If you are already retired or are approaching retirement, you may feel overwhelmed that you didn’t start saving earlier or set aside enough to last through your golden years. Those are the two most common concerns for retirees. However, there are other financial regrets that you can take steps today to avoid.
Taking Social Security Too Early Into Your Retirement
According to the Social Security Administration, about 1 out of 3 people apply for benefits at the earliest possible age. That age is 62. If you can be patient and wait to file for benefits, you will be able to collect a much higher monthly amount. That is because benefits grow by a guaranteed 5% to 8% each year that you delay your claim. According to the SSA, you can wait until age 70 to claim your monthly benefits. This could result in a payment that is 75% bigger than if you had claimed at age 62.
Delia Fernandez, a certified financial planner from Los Alamitos, California, says many retirees look back and wish they had waited to collect a larger payment.
“They look back and say, ‘I should have waited, I would have had so much more Social Security coming in right now.’”
Not Putting Enough Money In A Roth IRA
The money going to “pre-tax” makes retirement contributions to 401(k)s and IRA while you are working more appealing. Also, doing so reduces the amount of taxes you pay since the money is taken out before taxes. But eventually, you will be withdrawing the money and paying taxes on just like regular income.
Presidential nominee Joe Biden has already announced he will increase taxes should he win the November election. With this, the tax rates can go higher. It may make more sense to put money into a Roth IRA and let the money grow tax-free. With a Roth IRA, you are putting in “after-tax” money, so when the time comes to start withdrawing money in retirement, you can take out the money tax-free – instead of tax-deferred like with a 401(k) or traditional IRA.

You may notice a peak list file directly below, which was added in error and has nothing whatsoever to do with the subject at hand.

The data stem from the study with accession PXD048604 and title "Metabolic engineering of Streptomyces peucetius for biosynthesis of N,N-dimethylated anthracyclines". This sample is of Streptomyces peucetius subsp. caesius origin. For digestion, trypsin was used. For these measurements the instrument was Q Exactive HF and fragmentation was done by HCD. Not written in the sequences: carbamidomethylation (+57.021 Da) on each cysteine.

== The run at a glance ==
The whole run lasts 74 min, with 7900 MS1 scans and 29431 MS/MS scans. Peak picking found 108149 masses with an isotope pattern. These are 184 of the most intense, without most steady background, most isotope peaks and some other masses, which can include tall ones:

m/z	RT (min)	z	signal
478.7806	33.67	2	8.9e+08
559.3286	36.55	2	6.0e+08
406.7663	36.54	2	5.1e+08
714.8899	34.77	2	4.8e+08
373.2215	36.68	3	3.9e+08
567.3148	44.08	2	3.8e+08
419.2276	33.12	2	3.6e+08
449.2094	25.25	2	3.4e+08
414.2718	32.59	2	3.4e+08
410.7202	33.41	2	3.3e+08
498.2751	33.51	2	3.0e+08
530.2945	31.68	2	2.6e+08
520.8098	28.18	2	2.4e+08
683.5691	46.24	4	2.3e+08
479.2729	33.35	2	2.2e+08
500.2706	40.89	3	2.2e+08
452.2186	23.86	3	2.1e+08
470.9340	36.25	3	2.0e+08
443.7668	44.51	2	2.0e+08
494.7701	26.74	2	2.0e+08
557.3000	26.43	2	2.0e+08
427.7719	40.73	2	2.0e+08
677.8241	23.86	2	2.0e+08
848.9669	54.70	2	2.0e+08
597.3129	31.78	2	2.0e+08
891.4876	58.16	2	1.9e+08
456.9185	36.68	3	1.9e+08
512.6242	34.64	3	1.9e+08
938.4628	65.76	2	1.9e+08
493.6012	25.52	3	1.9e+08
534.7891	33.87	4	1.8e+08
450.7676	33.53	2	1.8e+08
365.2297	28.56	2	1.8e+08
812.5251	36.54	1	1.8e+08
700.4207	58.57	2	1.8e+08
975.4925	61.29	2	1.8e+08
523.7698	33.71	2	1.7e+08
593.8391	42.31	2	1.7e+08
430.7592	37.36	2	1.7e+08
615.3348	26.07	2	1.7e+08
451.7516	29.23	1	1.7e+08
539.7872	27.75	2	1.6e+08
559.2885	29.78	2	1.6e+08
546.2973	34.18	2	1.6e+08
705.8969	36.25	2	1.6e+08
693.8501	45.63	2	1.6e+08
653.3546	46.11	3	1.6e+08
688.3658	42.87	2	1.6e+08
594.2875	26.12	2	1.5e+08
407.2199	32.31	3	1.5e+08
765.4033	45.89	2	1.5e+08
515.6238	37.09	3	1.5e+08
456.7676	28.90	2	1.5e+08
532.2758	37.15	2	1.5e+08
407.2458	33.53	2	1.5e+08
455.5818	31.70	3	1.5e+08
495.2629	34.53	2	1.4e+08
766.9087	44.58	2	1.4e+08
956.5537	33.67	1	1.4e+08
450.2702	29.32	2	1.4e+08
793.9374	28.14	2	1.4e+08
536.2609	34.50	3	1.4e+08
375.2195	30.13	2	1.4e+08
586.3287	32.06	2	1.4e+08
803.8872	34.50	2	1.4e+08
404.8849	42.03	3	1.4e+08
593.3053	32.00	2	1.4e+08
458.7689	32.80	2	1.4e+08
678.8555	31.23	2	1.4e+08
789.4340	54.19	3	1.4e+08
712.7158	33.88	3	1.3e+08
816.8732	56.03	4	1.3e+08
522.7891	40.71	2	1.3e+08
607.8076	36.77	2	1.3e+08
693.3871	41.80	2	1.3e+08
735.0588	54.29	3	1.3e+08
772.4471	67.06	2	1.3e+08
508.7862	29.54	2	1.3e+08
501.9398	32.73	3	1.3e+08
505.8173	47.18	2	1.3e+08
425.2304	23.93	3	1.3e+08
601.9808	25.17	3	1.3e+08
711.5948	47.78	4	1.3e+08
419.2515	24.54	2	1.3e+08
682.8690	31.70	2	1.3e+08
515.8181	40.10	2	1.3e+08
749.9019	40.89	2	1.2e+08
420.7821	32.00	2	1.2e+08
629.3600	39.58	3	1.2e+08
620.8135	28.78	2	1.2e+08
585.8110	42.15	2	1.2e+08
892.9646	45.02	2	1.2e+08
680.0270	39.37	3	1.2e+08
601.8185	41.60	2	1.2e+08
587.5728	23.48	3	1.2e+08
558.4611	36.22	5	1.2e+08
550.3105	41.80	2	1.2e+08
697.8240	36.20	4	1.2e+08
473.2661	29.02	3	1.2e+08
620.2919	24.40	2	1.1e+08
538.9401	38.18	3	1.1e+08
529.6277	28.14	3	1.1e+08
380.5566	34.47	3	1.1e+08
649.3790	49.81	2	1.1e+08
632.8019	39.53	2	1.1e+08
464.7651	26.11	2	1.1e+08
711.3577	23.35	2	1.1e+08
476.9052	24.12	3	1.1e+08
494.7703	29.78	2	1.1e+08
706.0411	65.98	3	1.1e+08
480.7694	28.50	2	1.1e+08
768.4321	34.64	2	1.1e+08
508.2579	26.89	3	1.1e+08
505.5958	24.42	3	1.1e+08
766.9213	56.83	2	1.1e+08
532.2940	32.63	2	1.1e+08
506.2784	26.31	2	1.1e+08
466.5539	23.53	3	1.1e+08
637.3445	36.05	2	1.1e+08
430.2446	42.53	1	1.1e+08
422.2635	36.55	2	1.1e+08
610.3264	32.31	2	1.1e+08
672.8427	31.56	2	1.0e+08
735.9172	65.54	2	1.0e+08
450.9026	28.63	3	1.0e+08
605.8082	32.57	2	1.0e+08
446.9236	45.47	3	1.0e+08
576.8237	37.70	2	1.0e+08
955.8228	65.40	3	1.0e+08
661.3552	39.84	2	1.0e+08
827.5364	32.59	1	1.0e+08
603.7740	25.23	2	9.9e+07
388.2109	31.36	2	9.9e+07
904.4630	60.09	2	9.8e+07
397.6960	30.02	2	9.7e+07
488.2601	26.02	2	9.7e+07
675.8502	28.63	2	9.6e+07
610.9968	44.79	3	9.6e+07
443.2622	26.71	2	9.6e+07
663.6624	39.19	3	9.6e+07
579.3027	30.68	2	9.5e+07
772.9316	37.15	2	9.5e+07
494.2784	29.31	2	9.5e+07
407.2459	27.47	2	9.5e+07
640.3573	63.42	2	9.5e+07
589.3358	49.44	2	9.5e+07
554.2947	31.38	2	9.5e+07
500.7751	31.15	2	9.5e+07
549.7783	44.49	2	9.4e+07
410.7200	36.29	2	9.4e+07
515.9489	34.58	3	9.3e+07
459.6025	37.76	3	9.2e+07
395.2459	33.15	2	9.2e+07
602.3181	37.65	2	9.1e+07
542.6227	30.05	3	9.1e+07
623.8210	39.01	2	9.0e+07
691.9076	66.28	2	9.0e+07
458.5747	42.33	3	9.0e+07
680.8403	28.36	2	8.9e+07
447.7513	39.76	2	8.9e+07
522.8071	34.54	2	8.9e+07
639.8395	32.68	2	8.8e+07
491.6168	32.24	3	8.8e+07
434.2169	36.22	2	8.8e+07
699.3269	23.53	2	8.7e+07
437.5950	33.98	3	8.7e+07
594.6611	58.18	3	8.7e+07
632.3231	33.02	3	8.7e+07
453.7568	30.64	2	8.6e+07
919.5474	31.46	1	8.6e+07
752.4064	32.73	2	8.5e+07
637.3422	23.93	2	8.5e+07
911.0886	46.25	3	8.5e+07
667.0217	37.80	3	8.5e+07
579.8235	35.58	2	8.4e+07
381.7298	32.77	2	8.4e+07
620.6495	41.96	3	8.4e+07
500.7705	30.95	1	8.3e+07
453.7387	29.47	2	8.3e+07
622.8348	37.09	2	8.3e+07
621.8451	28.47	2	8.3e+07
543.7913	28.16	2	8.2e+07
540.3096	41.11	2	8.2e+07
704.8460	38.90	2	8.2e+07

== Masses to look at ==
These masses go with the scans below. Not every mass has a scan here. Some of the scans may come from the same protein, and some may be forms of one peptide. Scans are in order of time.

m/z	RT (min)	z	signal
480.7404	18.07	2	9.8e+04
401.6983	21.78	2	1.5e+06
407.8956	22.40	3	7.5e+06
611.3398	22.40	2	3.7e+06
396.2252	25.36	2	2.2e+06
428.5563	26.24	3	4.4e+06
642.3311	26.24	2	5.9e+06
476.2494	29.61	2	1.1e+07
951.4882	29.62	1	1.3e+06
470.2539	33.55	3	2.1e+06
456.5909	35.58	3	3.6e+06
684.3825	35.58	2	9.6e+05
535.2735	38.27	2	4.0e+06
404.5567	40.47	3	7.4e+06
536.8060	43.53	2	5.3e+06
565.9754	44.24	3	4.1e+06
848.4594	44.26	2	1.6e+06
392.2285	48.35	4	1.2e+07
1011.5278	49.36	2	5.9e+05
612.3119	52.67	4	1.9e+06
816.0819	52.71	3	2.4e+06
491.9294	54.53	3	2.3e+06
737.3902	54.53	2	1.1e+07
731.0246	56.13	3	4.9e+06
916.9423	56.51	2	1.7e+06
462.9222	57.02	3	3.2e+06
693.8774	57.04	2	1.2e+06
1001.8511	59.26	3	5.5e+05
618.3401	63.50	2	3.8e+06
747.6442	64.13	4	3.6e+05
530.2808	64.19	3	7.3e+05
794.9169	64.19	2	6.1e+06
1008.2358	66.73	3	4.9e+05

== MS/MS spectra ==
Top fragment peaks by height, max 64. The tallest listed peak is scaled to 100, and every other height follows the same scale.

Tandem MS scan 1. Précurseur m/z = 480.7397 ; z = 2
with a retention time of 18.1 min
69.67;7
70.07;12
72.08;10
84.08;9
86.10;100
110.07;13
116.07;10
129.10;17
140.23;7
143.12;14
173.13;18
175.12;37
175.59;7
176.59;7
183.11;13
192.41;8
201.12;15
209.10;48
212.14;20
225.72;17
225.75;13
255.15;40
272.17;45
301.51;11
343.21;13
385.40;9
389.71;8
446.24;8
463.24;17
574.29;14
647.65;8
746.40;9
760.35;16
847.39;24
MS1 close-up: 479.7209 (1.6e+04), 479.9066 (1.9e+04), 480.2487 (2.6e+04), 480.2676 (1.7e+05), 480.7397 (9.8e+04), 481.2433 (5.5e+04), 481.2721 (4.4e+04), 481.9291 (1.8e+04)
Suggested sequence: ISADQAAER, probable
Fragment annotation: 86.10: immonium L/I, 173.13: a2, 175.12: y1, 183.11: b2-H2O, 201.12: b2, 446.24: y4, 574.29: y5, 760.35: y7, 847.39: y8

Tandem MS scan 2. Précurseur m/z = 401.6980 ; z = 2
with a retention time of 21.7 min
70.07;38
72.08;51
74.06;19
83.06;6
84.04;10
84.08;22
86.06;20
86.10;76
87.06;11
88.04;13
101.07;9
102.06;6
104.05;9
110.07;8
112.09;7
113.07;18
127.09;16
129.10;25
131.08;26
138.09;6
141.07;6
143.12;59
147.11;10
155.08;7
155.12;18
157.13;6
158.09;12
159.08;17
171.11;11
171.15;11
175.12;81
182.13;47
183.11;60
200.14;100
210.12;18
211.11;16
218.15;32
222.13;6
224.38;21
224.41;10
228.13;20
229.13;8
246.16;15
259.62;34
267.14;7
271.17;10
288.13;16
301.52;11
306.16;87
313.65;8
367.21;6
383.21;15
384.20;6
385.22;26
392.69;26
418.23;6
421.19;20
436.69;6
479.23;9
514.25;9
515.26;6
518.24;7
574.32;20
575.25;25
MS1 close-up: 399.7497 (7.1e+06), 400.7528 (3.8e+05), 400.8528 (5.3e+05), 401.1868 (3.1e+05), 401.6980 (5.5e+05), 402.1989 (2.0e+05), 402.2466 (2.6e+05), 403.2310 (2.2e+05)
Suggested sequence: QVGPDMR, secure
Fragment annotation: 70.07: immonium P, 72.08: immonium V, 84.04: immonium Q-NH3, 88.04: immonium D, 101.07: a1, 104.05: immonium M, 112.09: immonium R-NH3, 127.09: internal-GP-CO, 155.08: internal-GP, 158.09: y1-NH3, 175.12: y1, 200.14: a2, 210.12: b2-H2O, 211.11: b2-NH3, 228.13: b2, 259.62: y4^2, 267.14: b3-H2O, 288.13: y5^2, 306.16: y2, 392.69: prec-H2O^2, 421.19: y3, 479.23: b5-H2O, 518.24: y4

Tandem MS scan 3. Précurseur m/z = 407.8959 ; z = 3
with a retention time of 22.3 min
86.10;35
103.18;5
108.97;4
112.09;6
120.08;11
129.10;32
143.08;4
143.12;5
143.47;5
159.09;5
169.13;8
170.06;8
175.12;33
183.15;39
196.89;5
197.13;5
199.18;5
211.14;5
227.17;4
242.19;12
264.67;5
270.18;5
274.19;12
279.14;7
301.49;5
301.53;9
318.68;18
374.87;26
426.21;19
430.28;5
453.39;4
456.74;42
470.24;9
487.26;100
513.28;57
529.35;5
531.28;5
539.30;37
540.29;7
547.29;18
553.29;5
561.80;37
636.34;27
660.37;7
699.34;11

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Not Investing Enough In The Stock Market
Many retirement plans recommend starting with a 60/40 mix between stocks and bonds and then decreasing stock exposure and increasing bond exposure as you age. However, many retirees may find that advice is too conservative to grow their nest egg. While the stock market can gyrate wildly, there’s still no other way to consistently generate returns that can outpace inflation.
Elizabeth Muldowney, a financial adviser with Savant Capital Management in Rockford, Ill. says, “Conventional wisdom may indicate the stock market is ‘risky’ and therefore should be avoided if your goal is to keep your money safe. However, this comes at the expense of low returns and, in fact, you have not eliminated your risk by avoiding the stock market, but rather shifted your risk to the possibility of your money not keeping up with inflation.”
Not Having A Retirement Plan
A care-free retirement is something we all dream about. Setting a financial plan to reach retirement is a great first step. But without planning how you will spend down your nest egg in retirement, you leave the door open to anxiety and worries.
Matt Wilson, a certified financial planner from Overland Park, Kansas, had a couple with a tremendous amount of anxiety about their investments and whether their money would last.
“They did not have a spending plan, tax plan or investment strategy. They had been pulling money from the investments in a haphazard way because they did not know what they did not know,” said Wilson.
“The level of stress and anxiety was reduced significantly after our meetings because they now had a plan,” Wilson says.
You can better predict your financial stability in retirement, making it possible to alleviate unneeded stress and worry. This can be done with a plan in place. It outlines how much money you will withdraw from your retirement accounts each month to live on,
If you are looking to create a retirement plan to make sure your golden years are enjoyable and free from worries, consult with a financial planner or financial advisor to discuss your specific wants and needs.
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